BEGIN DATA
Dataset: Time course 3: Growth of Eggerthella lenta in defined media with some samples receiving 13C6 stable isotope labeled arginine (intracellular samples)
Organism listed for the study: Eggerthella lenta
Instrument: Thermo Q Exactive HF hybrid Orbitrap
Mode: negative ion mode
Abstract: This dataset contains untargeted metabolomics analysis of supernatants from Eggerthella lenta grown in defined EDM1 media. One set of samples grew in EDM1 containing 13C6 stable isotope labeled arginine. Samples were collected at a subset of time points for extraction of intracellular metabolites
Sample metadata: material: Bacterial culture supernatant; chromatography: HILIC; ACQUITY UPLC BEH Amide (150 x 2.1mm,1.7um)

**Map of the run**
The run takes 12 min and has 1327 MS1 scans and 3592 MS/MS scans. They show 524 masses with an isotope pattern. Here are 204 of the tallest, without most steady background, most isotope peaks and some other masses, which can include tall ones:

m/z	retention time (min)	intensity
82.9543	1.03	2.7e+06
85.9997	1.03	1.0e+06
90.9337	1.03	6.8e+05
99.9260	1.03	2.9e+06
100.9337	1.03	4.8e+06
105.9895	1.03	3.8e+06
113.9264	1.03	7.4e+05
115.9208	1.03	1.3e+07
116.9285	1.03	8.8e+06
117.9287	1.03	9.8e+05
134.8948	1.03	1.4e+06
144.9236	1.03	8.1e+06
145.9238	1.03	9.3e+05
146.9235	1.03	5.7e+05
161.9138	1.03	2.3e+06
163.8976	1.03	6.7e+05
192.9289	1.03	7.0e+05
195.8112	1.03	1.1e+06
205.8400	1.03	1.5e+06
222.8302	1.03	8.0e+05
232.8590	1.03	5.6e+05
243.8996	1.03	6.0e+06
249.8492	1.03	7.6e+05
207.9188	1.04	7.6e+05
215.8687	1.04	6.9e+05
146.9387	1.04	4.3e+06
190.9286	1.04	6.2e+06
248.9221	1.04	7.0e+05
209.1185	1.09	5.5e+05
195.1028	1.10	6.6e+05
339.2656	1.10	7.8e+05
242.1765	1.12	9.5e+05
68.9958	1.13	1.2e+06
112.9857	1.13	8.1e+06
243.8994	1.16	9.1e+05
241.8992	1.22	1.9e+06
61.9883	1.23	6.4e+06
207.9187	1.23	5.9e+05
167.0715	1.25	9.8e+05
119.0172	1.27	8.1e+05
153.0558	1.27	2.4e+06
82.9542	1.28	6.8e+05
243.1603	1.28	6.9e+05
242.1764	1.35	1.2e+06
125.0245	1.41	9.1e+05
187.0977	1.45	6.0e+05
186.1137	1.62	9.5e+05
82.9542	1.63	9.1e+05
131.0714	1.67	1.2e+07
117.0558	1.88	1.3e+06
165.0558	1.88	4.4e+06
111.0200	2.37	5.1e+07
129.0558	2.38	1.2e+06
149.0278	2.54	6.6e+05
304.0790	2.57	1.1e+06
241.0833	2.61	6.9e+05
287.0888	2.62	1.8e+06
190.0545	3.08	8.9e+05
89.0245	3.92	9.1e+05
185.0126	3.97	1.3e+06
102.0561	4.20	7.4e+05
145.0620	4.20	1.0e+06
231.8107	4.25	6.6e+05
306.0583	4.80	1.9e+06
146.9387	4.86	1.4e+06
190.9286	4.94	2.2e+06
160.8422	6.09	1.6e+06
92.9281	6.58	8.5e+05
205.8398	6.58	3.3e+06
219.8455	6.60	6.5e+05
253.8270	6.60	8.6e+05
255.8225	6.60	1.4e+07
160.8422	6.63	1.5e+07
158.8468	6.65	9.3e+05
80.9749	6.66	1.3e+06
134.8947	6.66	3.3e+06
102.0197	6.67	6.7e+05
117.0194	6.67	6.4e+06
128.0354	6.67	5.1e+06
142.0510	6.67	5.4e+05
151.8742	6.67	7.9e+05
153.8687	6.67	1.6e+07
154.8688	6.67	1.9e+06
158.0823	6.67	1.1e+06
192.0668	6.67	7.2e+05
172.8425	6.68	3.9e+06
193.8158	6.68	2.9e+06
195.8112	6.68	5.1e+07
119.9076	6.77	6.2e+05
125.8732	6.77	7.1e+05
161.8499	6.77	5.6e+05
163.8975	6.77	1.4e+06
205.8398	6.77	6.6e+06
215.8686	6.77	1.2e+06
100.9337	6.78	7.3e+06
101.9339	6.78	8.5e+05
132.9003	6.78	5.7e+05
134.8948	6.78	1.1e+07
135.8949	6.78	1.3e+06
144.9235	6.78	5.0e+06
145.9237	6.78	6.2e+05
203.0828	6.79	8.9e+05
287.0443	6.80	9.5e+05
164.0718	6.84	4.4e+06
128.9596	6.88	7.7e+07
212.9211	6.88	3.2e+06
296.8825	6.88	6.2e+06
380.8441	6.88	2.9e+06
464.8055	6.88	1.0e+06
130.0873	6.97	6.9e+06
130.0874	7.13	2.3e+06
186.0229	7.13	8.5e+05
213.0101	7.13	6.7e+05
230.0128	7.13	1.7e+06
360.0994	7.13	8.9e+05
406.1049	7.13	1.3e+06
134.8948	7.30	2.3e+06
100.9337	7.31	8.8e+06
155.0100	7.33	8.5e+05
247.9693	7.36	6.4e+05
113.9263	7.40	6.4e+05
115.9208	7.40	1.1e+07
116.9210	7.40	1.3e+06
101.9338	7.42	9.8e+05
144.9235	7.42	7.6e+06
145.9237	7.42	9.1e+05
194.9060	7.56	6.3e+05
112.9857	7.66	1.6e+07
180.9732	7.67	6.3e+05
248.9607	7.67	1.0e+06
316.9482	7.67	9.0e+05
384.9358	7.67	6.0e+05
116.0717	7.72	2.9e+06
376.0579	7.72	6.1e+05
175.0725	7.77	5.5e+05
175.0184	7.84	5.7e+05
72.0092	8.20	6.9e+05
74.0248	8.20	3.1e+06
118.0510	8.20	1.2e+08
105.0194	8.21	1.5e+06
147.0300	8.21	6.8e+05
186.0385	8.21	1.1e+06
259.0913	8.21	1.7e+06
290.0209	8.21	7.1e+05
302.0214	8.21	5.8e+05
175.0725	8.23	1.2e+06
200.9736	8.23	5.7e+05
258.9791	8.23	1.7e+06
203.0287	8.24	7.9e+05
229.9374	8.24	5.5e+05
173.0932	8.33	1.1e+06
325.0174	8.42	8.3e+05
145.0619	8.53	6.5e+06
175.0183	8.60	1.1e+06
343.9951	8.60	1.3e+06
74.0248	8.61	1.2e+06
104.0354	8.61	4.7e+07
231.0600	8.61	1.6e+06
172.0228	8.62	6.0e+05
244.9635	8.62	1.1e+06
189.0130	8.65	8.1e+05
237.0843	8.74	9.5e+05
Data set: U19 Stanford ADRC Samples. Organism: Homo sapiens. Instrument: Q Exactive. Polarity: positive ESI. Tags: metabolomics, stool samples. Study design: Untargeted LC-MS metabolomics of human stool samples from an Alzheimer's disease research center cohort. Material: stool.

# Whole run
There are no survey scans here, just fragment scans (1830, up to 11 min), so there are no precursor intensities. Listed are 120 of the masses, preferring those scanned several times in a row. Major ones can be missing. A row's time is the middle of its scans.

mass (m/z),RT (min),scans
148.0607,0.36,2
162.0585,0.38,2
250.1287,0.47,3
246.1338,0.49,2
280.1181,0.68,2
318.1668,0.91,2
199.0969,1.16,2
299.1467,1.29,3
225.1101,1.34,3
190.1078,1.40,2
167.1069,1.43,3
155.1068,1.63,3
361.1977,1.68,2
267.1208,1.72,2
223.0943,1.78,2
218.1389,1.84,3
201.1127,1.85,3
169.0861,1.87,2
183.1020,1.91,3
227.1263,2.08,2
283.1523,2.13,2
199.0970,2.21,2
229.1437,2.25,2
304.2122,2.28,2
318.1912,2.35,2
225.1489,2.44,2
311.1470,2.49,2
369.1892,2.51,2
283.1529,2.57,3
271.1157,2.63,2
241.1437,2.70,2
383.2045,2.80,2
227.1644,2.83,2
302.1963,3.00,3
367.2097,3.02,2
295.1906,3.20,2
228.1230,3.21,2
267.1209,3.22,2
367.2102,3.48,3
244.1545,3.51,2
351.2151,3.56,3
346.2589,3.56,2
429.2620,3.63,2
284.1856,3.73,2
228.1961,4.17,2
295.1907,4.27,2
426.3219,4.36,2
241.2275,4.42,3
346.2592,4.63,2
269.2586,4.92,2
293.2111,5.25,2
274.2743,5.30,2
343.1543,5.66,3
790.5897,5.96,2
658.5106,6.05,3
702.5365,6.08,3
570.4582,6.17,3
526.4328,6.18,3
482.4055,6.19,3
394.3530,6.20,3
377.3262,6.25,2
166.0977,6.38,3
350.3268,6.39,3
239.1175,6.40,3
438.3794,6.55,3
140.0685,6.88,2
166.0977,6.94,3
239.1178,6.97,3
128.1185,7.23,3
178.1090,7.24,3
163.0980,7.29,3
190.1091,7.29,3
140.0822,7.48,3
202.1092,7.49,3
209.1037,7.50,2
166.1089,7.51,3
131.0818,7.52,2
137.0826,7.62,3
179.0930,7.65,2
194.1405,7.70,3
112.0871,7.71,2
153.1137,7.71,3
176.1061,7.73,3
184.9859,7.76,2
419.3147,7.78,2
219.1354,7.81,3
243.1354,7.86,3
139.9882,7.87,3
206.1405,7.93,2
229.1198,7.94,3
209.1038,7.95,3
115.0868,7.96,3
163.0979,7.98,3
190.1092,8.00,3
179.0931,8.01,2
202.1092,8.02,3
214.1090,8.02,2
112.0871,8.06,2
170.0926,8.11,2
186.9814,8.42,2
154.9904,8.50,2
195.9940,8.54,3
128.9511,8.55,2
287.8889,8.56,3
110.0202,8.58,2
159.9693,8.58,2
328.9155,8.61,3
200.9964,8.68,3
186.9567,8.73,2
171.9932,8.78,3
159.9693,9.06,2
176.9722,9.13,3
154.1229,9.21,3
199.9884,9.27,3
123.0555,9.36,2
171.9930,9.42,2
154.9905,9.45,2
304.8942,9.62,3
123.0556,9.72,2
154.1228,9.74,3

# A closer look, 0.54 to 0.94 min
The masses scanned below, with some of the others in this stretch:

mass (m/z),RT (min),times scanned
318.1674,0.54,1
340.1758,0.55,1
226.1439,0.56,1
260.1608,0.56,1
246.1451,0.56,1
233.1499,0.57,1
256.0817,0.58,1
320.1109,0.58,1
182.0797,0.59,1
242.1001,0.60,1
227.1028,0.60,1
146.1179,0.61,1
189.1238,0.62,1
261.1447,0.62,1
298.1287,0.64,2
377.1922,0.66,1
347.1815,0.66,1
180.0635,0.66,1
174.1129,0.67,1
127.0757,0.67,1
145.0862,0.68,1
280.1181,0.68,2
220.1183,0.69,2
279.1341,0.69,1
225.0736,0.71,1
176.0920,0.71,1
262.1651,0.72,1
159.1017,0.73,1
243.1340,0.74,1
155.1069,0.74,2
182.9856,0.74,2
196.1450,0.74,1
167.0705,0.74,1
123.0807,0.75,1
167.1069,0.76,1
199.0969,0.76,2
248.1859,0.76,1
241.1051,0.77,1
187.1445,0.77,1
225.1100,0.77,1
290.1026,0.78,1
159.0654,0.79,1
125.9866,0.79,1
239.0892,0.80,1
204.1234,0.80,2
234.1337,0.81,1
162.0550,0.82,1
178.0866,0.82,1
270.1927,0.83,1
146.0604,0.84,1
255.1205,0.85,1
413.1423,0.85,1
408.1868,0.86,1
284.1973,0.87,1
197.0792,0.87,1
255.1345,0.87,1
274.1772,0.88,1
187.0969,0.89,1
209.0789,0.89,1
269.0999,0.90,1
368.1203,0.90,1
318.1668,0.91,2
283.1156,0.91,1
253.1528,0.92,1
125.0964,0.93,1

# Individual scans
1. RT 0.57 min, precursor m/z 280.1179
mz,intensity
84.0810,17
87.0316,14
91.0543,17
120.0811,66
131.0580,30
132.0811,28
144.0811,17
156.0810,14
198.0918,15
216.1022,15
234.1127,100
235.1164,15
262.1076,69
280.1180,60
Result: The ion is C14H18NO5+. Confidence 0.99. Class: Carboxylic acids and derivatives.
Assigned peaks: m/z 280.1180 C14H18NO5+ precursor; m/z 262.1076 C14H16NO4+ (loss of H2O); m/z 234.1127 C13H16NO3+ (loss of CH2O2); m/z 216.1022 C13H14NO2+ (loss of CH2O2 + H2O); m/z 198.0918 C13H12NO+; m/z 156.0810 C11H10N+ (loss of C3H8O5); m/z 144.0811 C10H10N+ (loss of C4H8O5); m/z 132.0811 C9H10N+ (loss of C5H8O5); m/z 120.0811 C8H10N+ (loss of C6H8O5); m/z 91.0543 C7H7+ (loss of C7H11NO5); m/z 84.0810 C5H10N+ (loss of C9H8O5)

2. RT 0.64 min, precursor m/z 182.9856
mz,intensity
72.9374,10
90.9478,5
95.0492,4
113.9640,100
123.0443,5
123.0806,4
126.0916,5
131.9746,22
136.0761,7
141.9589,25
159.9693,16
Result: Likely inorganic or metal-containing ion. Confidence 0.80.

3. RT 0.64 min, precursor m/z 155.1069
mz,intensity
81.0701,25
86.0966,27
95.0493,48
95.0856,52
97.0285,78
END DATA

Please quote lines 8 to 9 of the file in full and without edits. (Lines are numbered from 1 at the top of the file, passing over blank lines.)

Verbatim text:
The run takes 12 min and has 1327 MS1 scans and 3592 MS/MS scans. They show 524 masses with an isotope pattern. Here are 204 of the tallest, without most steady background, most isotope peaks and some other masses, which can include tall ones:

m/z	retention time (min)	intensity